Nobody wants to end up on the layoff list, but unfortunately workforce reductions are all too common in this economy. Whether your company has announced layoffs or rumors are swirling of impending ones, there are ways you can reduce your chances of landing on the list or at least cushion the blow if you do get let go.
One of the most common reactions to the prospects of layoffs is to panic but doing that can be counter-productive. Often layoff numbers aren’t set in stone, which means the timing and size can change at a moment’s notice. Instead of panicking or gossiping about what may or may not happen use the time to shine at your job and at the same time come up with a plan B.
“When a company announces an upcoming reduction with no timetable attached, it is likely that the names have not been put on paper,” says Julie Bauke, career strategist, president of The Bauke Group, and author of Stop Peeing on our Shoes: Avoiding the 7 Mistakes that Screw Up your Job Search. “If you are one of those people who get caught up in or fuel the rumor mill, it will not go unnoticed.”
Since employers typically use layoffs to let go of the least productive in their company, career experts say when layoffs are pending, you need to show you are valuable to the organization. According to Susan Ruhl, a managing partner at OI Partners – Innovative Career Consulting in Denver, there are simple things you can do including going above and beyond, showing you are a team player, being on time and dependable and doing things that will get you recognition and set you apart from your colleagues.
“Go well above the minimum requirements and seek to make yourself indispensable,” says Ruhl. “Demonstrate how motivated you are and gain a reputation as someone who consistently delivers more than expected.”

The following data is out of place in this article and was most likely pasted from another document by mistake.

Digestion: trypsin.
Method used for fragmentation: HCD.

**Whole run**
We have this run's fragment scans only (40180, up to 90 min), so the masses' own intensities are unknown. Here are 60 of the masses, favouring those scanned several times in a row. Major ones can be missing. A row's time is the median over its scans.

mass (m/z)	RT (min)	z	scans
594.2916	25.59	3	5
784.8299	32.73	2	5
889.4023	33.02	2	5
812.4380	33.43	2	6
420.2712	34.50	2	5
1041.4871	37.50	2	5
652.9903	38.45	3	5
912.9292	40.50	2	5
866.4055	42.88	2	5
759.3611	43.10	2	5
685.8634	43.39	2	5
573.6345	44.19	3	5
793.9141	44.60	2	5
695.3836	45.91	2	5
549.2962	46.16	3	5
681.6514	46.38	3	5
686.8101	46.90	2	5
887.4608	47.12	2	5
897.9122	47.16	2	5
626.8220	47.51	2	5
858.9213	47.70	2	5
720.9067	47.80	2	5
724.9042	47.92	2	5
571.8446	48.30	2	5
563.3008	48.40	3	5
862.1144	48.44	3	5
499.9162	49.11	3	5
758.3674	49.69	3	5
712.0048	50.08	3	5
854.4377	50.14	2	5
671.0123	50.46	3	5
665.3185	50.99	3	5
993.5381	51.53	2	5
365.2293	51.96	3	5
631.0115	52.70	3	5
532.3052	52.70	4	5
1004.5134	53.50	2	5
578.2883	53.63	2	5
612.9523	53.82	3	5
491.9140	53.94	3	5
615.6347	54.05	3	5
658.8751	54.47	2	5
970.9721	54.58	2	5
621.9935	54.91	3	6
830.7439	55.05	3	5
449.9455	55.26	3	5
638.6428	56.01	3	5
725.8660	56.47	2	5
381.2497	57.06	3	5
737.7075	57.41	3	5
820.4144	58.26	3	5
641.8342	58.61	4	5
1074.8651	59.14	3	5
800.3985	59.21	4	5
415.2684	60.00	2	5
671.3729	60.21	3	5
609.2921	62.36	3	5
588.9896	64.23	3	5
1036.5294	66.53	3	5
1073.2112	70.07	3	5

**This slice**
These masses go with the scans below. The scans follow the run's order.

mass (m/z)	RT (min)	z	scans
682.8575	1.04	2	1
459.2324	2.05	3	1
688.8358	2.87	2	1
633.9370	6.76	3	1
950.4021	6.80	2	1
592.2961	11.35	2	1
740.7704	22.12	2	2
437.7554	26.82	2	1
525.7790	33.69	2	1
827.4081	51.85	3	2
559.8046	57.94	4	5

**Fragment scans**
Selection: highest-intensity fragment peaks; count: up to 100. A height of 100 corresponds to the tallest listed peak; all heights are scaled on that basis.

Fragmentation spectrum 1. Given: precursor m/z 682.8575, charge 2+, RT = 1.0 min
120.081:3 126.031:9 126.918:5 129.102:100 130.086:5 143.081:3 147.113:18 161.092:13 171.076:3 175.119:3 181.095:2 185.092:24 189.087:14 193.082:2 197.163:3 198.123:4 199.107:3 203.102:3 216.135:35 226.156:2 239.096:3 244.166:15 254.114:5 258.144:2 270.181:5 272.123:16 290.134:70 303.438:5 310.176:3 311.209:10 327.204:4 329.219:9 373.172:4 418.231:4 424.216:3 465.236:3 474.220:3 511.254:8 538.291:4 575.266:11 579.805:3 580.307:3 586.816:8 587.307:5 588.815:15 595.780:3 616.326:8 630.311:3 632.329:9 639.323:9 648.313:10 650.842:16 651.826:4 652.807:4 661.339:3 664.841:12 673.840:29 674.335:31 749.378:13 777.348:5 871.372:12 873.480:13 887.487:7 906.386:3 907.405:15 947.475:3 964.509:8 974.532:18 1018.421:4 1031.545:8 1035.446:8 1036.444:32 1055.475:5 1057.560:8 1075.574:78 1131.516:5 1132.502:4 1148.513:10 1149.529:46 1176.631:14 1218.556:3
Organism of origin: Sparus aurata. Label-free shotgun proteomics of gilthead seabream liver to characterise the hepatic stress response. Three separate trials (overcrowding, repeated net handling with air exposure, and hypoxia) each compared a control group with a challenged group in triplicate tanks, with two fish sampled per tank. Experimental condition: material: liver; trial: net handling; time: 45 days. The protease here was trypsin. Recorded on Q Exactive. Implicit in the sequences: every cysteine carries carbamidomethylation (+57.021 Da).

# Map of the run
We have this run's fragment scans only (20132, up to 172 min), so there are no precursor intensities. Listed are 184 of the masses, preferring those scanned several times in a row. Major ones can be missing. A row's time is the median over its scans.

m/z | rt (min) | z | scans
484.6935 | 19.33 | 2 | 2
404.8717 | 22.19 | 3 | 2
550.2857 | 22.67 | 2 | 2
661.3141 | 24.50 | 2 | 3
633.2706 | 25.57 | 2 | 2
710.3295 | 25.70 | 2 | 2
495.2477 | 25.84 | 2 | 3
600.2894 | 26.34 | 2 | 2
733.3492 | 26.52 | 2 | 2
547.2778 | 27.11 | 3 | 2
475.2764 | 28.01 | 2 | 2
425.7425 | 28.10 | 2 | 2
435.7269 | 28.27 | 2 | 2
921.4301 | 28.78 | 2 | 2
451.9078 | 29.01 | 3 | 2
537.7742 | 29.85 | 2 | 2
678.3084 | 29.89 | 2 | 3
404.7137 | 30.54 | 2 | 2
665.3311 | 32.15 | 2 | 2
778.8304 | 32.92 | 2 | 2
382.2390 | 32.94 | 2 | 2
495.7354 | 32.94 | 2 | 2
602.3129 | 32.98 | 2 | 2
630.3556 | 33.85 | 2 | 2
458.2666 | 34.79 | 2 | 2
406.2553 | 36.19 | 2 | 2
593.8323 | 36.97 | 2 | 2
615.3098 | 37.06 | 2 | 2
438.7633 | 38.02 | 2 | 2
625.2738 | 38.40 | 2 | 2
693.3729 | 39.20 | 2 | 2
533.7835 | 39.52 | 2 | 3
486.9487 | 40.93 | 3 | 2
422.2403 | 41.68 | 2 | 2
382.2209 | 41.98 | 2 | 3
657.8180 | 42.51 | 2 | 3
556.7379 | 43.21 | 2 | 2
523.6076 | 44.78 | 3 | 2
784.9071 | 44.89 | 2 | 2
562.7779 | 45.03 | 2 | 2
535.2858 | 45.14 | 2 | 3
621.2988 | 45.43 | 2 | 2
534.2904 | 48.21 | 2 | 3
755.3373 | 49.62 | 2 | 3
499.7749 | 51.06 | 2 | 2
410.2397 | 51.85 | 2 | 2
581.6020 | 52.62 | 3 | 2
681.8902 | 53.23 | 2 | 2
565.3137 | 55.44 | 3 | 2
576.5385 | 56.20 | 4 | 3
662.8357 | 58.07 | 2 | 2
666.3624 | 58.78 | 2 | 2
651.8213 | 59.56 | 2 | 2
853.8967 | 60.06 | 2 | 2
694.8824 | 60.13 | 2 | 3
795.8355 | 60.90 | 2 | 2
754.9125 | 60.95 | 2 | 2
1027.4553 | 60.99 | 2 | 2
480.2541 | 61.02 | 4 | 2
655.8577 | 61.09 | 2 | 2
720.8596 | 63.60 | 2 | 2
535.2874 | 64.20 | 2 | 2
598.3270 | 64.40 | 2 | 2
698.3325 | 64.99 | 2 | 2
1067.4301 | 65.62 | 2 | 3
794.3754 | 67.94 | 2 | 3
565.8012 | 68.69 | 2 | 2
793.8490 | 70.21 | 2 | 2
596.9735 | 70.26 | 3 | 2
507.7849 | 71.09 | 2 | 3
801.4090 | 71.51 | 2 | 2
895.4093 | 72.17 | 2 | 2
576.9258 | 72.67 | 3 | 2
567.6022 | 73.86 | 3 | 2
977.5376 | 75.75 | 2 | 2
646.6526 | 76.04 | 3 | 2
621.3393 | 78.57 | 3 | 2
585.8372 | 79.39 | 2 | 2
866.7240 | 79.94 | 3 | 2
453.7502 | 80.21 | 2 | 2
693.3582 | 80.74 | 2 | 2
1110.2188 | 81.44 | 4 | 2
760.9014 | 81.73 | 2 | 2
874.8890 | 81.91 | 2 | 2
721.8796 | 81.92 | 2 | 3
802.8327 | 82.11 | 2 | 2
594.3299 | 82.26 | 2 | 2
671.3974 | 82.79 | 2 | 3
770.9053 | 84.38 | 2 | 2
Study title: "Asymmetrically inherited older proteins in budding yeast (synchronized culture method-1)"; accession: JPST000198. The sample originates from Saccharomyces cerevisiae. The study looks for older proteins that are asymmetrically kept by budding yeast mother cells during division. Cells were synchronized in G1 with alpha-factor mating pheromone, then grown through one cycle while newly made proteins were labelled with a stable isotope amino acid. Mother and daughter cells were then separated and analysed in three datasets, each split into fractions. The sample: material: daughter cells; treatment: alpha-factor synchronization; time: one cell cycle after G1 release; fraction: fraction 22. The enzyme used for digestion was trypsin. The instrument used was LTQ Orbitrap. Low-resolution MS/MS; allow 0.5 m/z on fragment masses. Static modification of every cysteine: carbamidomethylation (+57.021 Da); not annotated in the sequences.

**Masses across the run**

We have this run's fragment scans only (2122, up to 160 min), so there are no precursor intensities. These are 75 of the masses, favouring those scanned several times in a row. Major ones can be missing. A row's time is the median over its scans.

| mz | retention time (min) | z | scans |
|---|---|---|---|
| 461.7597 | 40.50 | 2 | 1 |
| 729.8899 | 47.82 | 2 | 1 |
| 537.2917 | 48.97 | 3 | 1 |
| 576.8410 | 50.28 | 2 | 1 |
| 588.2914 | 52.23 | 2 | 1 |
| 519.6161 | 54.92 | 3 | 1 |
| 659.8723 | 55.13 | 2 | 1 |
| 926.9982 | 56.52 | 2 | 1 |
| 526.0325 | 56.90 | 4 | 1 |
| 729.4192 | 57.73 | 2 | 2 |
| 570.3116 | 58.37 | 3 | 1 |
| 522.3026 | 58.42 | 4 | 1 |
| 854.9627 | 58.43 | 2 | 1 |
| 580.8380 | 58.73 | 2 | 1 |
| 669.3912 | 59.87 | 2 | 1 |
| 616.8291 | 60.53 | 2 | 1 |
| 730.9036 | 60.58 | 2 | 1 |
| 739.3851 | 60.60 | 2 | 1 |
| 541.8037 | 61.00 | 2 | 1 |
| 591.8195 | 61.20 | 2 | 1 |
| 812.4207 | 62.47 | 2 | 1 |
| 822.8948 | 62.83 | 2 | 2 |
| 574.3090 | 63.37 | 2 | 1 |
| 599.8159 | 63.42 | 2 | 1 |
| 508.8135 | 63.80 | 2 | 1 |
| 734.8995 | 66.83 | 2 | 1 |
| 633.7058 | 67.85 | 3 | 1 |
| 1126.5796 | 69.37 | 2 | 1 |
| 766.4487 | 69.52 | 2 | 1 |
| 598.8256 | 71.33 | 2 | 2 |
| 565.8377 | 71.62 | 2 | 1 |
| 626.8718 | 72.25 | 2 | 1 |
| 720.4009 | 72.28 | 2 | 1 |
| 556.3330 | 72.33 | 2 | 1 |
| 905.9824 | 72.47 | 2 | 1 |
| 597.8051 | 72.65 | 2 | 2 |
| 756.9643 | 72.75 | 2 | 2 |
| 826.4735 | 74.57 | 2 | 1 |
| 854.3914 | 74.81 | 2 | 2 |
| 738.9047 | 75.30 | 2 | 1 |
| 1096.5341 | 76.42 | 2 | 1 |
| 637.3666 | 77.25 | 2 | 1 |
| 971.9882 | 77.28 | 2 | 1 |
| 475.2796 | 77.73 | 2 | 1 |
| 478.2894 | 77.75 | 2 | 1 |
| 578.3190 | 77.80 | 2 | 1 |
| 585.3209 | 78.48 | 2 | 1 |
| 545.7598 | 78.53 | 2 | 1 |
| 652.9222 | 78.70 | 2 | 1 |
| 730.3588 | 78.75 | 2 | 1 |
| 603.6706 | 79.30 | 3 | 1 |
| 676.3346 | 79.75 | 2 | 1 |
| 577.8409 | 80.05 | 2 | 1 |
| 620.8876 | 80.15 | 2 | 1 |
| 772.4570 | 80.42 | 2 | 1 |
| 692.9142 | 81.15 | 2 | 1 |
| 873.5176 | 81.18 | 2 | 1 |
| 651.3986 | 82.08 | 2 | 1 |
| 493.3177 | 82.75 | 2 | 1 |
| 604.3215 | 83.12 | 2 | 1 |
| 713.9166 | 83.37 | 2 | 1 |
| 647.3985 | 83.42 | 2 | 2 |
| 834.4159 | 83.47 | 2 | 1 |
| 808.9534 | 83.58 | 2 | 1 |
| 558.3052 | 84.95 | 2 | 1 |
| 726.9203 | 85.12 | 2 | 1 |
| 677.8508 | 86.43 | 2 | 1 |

You’ll also need to be your own advocate, which means letting your boss and any other superiors in the company know just how valuable you are. If you hear rumors about layoffs, Joel Garfinkle, author of Getting Ahead: Three Steps to Take Your Career to the Next Level, says to ask your boss about it and use that conversation as an opportunity to make it known why you are valuable to the company. You want to plant a seed so come layoff time your boss has your contributions in the back of his or her mind.
Garfinkle says to also try to get on the hottest project in the company, the one that everyone is realizing is the future of the business. “Your employability will be greater because you are working on something that’s seen within the company as important,” says Garfinkle.
During the time the layoffs are announced and they happen, it’s important to accept that you may be one of those on the chopping block and plan accordingly. It’s a good idea to gather all your key information including a list of contacts and anything that documents your accomplishments within the organization, says Bauke. “Two-thirds or more of people get their next job through a person they know or one they meet in the job search; you will be slowed down significantly if you have to recreate your contact list,” she says.
You’ll also have to take an honest assessment of your skills, interests and experience, says Bauke. You want to know realistically how marketable you are, what the demand is for your skills and experience and if you have kept up to date in your field. She says to start connecting with professional associations, read trade journals and network with people who do what you do.
It’s understandable that you will want to find a job right away, but hold off until you can think clearly and can make an honest assessment of what you want out of your career. “Many people are too upset and emotional during this time to quickly launch a search,” says Ruhl. “Give yourself some time to re-assess your career and determine what you want to do next.”